The word Trimpell was an amalgamation of Trinidad Leasing, Imperial Chemical Industries (ICI) and Shell. The refinery was set established for making aviation fuel for the Air Ministry and to to produce explosives, nitric acid and fertiliser. The main site at Heysham was funded by the Ministry of Aircraft Production. The Ministry of Supply funded a Nitric Acid and Ammonium Nitrate plant for explosive purposes. The site was set up in 1939 as the Heysham Aviation Fuel Works to supplement the North American supplies of aviation fuel for the RAF. Using coke brought in from the Durham coal field together with imported gas oil, ICI produced the base petrol and ammonia while Shell produced iso-octane to boost the base petrol from 87 octane to 100 octane standard. Shell had found that the use of tetraethyl lead and hydrogen as fuel additives made it possible to suppress engine knock and to boost aircraft engine performance.

The plant at Heysham, together with those at Stanlow and Billingham produced iso-octane additives required to raise 87 octane fuel to 100 octane rating. Initially, the limited size of the 100 octane fuel stockpile required strict rationing until supplies could be increased to meet requirements and the 100 octane fuel was dyed green to distinguish it from the 87 octane fuel which was blue. Bulk supply contracts for higher octane fuel were placed by the Air Ministry and it was put into widespread use in the RAF in March 1940 when Spitfires' Rolls Royce Merlin engines were converted to use the 100 octane fuel. By May 1940, reconnaissance Spitfires had begun flying combat missions using the 100 octane fuel.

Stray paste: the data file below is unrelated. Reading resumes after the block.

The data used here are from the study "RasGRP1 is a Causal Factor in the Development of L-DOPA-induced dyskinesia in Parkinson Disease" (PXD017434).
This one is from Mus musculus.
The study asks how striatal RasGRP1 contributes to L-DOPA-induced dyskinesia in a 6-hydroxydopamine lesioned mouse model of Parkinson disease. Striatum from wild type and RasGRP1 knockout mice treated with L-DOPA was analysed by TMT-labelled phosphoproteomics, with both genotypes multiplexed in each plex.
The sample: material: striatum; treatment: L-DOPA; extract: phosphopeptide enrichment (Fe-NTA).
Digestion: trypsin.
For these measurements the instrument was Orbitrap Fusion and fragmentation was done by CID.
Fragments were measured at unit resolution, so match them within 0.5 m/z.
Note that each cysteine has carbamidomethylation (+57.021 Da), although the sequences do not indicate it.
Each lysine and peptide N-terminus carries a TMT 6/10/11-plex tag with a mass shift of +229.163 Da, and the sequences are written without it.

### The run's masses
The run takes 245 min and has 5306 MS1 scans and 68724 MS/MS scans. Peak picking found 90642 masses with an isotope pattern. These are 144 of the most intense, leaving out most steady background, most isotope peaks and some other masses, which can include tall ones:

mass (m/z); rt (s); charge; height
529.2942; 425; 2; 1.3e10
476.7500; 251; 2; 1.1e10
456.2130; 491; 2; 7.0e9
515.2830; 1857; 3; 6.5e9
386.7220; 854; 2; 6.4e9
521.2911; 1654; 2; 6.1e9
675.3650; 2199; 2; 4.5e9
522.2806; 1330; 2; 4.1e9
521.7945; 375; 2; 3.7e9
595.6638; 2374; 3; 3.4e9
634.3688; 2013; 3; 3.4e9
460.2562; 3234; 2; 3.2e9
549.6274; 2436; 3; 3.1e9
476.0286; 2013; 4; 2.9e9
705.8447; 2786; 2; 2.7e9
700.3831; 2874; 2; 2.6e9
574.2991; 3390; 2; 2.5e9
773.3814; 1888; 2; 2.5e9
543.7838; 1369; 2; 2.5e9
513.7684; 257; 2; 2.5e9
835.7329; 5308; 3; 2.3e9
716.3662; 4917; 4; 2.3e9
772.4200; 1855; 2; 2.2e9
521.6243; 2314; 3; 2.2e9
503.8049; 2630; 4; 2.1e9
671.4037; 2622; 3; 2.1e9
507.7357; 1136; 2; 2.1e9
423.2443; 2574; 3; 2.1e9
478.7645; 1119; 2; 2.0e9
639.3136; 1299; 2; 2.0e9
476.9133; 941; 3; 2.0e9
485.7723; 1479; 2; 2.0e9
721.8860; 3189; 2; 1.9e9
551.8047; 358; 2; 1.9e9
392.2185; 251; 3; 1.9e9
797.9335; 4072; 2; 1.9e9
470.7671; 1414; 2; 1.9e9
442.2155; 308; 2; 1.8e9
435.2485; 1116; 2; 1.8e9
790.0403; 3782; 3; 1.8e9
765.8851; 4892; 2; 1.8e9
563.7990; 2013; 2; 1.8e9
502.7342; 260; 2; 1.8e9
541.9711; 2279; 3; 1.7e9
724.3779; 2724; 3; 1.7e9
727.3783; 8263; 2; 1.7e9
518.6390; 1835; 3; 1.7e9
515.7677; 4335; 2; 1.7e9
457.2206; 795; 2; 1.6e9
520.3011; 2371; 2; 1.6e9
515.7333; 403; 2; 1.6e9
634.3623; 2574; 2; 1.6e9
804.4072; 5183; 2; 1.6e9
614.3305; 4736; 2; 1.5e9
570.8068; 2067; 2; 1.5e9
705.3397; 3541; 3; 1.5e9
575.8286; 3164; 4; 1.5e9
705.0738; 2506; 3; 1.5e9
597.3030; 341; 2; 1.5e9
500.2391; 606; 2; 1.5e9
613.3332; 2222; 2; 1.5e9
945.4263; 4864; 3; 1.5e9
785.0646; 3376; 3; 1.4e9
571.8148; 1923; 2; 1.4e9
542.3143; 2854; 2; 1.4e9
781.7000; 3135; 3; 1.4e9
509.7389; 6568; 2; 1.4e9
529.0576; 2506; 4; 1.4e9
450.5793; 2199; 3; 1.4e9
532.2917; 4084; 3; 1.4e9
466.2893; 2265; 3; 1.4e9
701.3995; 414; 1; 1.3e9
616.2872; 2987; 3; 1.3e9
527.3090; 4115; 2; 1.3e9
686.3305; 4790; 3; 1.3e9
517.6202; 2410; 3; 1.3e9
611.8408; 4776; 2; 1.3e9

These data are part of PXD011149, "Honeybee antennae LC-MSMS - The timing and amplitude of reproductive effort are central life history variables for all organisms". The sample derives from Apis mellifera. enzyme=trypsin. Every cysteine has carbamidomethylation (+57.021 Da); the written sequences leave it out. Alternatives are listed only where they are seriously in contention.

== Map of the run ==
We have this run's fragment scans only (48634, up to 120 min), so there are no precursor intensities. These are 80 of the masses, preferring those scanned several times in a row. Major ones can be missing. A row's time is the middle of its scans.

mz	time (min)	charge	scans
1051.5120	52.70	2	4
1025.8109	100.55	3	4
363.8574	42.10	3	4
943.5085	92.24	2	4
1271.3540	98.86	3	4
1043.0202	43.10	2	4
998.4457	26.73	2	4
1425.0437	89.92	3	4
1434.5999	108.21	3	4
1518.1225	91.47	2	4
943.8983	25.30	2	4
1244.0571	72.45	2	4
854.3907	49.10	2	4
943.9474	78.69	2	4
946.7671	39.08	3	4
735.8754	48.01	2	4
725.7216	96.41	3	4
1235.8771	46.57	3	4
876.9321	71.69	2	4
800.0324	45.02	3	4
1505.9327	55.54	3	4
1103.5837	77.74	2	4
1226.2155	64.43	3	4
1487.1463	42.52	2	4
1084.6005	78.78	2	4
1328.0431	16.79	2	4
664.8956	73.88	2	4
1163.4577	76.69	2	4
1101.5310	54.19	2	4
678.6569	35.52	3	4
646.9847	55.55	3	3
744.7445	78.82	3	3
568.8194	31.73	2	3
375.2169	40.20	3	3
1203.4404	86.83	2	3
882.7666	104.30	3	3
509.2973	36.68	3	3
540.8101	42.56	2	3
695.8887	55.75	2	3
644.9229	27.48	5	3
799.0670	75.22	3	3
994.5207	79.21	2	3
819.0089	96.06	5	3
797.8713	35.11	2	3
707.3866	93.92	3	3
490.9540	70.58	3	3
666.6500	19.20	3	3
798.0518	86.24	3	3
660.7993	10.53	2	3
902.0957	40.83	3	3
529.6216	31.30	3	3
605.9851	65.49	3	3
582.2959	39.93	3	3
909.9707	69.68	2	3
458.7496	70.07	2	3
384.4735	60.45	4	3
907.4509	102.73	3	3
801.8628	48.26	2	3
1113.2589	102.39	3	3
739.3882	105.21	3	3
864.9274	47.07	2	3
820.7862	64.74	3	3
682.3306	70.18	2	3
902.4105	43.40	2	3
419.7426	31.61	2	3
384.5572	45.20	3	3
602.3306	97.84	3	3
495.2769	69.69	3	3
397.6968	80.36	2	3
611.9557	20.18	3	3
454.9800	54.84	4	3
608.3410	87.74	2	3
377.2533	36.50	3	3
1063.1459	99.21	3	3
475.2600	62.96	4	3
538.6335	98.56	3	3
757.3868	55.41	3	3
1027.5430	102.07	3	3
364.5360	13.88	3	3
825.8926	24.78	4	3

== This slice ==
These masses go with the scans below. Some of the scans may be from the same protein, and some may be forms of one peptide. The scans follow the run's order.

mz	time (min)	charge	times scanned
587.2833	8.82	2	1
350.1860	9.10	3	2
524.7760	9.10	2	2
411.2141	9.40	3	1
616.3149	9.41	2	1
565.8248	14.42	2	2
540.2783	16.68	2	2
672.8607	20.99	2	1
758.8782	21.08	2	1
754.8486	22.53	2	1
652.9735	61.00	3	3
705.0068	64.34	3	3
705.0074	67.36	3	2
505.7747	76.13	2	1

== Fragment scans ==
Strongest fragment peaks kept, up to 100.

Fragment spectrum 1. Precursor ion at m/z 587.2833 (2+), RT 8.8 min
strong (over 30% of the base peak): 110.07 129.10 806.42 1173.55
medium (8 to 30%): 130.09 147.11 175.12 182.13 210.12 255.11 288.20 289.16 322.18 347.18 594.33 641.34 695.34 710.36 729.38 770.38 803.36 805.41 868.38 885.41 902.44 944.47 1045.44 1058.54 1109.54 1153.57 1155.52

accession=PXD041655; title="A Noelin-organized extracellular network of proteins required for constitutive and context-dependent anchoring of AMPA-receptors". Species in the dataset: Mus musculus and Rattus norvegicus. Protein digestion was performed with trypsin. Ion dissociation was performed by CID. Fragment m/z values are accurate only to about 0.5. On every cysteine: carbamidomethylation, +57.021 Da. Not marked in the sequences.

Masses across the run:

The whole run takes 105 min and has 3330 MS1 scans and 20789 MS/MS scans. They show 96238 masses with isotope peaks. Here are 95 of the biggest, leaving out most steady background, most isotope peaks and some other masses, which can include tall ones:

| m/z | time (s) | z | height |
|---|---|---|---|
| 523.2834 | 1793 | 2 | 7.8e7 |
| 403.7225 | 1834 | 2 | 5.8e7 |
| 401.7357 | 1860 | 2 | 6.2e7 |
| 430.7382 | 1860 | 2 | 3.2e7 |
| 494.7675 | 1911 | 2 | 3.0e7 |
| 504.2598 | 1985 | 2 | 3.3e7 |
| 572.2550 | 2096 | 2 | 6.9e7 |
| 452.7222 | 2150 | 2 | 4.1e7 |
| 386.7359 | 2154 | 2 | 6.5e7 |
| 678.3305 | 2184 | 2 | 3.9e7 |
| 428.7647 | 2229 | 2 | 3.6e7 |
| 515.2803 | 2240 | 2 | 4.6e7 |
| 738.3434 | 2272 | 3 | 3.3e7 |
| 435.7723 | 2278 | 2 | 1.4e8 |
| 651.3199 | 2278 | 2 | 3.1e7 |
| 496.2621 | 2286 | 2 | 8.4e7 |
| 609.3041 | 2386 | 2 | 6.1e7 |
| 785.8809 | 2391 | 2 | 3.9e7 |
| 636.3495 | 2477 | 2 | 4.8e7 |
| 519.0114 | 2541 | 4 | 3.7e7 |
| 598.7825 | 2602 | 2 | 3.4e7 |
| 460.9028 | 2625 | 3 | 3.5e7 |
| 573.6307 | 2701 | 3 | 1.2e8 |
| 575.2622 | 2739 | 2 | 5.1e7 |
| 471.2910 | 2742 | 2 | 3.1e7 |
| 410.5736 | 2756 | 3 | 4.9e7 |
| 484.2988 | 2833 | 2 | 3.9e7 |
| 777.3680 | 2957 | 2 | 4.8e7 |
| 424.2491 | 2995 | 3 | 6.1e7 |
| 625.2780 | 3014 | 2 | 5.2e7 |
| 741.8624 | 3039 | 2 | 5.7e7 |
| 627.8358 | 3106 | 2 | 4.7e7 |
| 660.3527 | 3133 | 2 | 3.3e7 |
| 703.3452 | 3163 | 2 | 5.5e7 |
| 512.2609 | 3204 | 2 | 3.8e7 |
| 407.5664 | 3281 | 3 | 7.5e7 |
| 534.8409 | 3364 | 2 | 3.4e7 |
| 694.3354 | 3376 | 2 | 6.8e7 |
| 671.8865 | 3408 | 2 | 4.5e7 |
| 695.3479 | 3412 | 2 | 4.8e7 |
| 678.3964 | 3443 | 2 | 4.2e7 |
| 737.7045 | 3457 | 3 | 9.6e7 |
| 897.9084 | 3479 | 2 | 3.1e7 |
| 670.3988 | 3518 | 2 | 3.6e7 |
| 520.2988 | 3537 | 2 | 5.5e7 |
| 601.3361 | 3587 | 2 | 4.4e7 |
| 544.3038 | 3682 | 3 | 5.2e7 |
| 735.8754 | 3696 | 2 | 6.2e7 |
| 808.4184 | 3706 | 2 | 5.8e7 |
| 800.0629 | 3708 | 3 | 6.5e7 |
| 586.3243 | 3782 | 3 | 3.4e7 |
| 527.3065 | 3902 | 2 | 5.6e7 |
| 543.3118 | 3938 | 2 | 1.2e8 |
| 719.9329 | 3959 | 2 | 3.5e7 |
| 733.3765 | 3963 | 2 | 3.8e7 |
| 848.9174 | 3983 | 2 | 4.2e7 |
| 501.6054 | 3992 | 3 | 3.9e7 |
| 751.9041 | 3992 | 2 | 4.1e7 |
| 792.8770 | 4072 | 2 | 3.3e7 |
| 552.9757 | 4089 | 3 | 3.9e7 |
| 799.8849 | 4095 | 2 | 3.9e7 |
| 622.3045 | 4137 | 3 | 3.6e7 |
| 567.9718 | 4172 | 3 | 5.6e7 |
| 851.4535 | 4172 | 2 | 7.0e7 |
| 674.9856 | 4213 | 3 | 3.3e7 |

By 31 July 1940, there were 384 Spitfires serving in 19 squadrons using the 100 octane fuel. A German aerial reconnaissance photograph, dated October 1940 and marked 'only for internal use', showed the oil refinery with some areas of the plant such as the boiler house, storage tanks (including those under construction), and flat-roofed warehouses being labelled on the photograph. Click here for information about the bomb which dropped near the site.

After the war, Shell & ICI bought the site but retained the name Trimpell. The use of the site as a chemical works then continued until 1986, mainly for the production of ammonium nitrate fertilizers.

Colin Hartley has drawn our attention to this  unusual shunting engine at Trimpell in the mid 20th century. It has no funnel at the front. The photo was posted on the All About Middleton Facebook page by Trevor Norris.

It appears to be that it is one of of only 14 ‘fireless’ engines built by Bagnalls of Stafford and it still exists in a restored state in Shrophire. Click here for more info (scroll down to 3019).
Note the long hangar building in the background which appears in the picture at the top right of this page..




Colin also mentioned that the Nuclear Power stations had a similar engine. This engine also still exists. Click here for a picture of it; there is information about it below the picture